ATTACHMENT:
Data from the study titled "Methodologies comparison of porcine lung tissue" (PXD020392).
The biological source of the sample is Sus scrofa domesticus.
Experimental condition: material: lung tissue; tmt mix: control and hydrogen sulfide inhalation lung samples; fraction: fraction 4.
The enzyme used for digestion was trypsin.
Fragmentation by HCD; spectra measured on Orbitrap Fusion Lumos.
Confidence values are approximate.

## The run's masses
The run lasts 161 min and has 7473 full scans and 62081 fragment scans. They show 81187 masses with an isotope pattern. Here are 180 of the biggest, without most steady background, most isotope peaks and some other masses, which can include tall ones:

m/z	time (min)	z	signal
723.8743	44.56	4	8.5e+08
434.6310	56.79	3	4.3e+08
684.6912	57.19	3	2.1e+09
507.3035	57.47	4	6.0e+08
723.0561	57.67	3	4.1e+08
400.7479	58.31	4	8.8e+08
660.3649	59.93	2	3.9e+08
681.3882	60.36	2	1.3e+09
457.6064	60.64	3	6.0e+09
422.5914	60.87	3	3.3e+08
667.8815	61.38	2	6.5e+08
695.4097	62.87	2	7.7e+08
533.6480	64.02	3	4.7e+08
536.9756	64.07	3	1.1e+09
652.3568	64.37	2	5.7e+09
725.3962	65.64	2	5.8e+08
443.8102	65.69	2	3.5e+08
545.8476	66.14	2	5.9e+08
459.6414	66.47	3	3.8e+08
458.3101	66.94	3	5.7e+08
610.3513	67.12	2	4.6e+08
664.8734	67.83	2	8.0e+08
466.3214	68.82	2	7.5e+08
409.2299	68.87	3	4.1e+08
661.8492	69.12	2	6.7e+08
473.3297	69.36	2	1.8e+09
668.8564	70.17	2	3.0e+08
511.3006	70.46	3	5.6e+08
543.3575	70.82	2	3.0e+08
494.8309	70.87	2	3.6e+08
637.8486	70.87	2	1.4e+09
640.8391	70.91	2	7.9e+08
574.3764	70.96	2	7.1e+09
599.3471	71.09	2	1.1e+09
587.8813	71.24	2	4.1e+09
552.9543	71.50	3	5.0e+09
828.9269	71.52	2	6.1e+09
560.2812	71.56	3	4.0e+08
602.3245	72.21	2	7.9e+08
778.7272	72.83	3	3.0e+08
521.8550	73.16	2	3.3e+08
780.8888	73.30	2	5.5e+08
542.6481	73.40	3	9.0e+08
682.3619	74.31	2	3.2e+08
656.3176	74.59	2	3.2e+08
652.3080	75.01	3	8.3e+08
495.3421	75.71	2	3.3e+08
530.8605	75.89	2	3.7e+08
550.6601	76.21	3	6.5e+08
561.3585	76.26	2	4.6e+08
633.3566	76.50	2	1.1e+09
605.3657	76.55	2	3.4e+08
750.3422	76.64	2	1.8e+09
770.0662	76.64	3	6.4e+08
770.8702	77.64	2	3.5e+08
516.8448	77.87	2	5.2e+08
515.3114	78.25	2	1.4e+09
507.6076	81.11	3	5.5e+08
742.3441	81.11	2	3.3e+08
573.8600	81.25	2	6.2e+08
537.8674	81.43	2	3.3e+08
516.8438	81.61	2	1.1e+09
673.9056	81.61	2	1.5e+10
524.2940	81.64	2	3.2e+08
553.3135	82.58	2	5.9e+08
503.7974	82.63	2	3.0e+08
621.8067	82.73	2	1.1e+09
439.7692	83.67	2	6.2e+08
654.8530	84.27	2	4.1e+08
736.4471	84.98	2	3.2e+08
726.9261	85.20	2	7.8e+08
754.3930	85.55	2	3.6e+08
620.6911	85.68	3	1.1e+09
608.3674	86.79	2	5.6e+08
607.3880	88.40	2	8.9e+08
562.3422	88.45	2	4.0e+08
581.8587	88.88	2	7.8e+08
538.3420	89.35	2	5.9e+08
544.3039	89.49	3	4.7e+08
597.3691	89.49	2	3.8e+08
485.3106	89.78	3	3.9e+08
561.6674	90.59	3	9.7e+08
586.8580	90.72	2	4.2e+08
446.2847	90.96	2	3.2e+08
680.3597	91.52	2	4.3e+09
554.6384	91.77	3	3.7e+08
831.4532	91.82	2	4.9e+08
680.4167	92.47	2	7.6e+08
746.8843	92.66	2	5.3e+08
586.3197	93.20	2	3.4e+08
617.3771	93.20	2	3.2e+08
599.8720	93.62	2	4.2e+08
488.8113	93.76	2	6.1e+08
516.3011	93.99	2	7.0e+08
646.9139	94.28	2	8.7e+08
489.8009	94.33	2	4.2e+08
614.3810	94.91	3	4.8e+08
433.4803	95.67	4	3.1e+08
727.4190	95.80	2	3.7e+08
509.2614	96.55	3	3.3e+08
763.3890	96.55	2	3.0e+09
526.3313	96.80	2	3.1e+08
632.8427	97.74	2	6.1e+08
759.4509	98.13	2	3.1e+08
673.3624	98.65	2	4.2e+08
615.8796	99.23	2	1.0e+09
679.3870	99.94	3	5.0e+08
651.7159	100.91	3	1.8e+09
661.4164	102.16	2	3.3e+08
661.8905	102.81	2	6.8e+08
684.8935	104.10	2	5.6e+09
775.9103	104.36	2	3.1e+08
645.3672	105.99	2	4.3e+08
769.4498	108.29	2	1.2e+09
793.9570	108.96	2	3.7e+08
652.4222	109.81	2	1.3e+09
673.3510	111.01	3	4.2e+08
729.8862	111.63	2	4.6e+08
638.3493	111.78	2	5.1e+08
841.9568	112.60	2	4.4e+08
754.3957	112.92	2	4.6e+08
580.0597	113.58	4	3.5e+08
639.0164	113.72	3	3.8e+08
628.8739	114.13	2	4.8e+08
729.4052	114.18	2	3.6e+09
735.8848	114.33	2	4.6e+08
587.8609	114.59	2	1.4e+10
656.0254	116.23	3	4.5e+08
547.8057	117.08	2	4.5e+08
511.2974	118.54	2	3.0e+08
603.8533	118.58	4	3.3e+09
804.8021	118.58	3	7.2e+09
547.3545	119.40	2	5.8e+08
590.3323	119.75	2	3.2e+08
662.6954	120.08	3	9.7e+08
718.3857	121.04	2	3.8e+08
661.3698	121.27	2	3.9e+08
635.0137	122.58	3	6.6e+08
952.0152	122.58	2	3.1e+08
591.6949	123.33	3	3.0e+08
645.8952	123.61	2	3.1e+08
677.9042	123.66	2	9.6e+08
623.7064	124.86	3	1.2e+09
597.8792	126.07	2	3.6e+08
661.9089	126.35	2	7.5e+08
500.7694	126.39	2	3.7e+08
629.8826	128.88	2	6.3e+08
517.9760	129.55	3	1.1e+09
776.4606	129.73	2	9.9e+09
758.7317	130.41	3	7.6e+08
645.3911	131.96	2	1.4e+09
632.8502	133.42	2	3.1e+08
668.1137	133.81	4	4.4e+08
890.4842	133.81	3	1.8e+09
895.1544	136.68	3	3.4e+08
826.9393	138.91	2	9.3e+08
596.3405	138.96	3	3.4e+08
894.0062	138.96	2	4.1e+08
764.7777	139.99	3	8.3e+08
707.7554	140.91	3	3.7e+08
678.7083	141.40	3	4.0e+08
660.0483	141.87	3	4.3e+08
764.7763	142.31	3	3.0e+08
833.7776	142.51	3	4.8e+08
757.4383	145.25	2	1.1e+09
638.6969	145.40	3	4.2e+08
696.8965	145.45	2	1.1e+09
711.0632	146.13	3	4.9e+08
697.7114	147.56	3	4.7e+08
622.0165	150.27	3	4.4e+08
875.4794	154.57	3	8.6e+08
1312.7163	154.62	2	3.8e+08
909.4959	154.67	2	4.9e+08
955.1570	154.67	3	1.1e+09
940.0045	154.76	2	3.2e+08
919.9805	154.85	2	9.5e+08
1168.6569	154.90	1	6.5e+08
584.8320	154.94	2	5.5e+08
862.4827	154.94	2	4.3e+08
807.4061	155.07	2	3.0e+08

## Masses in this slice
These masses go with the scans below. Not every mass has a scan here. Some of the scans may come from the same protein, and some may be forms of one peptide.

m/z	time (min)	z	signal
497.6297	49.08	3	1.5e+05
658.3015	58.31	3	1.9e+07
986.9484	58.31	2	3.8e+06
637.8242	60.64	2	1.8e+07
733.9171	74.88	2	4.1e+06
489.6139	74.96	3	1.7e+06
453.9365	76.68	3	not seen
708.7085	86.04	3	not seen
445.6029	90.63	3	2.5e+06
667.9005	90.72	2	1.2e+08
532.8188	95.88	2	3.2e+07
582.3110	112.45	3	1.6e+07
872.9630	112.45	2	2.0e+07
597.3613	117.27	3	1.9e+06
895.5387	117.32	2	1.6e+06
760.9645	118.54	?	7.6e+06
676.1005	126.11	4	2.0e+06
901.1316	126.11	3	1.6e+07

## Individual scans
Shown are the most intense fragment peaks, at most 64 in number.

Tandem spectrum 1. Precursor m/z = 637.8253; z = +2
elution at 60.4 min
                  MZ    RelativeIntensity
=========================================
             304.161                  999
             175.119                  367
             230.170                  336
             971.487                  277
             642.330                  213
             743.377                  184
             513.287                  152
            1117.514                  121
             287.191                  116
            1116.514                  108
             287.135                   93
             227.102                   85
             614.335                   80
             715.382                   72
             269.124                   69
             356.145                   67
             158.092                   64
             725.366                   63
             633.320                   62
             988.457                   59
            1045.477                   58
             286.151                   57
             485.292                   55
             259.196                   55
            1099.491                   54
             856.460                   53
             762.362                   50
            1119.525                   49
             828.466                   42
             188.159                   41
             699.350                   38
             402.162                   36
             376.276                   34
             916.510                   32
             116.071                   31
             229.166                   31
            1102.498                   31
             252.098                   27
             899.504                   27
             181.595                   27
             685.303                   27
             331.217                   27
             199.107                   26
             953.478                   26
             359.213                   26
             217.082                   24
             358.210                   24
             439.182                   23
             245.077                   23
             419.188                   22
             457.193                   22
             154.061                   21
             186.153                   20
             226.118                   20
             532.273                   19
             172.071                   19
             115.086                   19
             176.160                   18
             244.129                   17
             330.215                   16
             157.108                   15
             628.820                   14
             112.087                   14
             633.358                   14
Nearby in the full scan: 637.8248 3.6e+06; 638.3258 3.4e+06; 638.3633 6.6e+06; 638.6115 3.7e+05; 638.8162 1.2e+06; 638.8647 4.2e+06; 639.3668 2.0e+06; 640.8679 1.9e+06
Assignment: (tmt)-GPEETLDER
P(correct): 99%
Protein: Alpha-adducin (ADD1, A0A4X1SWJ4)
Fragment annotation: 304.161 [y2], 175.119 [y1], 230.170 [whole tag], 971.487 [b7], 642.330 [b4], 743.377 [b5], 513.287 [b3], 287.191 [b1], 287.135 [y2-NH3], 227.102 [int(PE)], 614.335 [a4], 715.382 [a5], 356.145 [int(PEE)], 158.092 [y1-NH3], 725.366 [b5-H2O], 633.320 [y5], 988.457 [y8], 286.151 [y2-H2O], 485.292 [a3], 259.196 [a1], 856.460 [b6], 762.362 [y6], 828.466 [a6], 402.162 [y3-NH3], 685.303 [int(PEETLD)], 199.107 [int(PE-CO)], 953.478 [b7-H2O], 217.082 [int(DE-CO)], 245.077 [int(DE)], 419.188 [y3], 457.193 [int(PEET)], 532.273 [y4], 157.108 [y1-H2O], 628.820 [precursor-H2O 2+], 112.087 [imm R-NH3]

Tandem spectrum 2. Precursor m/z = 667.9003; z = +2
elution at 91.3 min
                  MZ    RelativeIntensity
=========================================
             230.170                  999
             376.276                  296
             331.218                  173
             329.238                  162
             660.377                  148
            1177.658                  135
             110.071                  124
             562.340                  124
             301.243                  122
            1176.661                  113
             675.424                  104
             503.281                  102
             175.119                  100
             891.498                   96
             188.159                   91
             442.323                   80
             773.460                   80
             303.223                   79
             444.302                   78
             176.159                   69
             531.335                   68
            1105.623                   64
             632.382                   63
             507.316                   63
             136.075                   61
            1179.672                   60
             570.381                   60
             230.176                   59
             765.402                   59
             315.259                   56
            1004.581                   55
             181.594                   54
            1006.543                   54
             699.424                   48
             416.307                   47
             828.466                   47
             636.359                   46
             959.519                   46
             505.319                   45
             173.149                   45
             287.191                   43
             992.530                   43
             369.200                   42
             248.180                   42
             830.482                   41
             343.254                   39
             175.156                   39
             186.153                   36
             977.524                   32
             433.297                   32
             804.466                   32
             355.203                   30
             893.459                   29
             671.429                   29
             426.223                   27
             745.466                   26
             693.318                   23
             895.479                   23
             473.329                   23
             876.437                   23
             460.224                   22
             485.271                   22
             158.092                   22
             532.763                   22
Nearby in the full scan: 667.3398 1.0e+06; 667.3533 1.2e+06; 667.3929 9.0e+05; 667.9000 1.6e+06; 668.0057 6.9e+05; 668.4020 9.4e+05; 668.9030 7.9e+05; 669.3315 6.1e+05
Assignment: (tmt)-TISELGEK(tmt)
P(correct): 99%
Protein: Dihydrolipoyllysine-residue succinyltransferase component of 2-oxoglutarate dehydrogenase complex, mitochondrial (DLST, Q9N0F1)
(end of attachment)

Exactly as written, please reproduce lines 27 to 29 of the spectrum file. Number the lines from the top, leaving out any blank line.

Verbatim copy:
545.8476	66.14	2	5.9e+08
459.6414	66.47	3	3.8e+08
458.3101	66.94	3	5.7e+08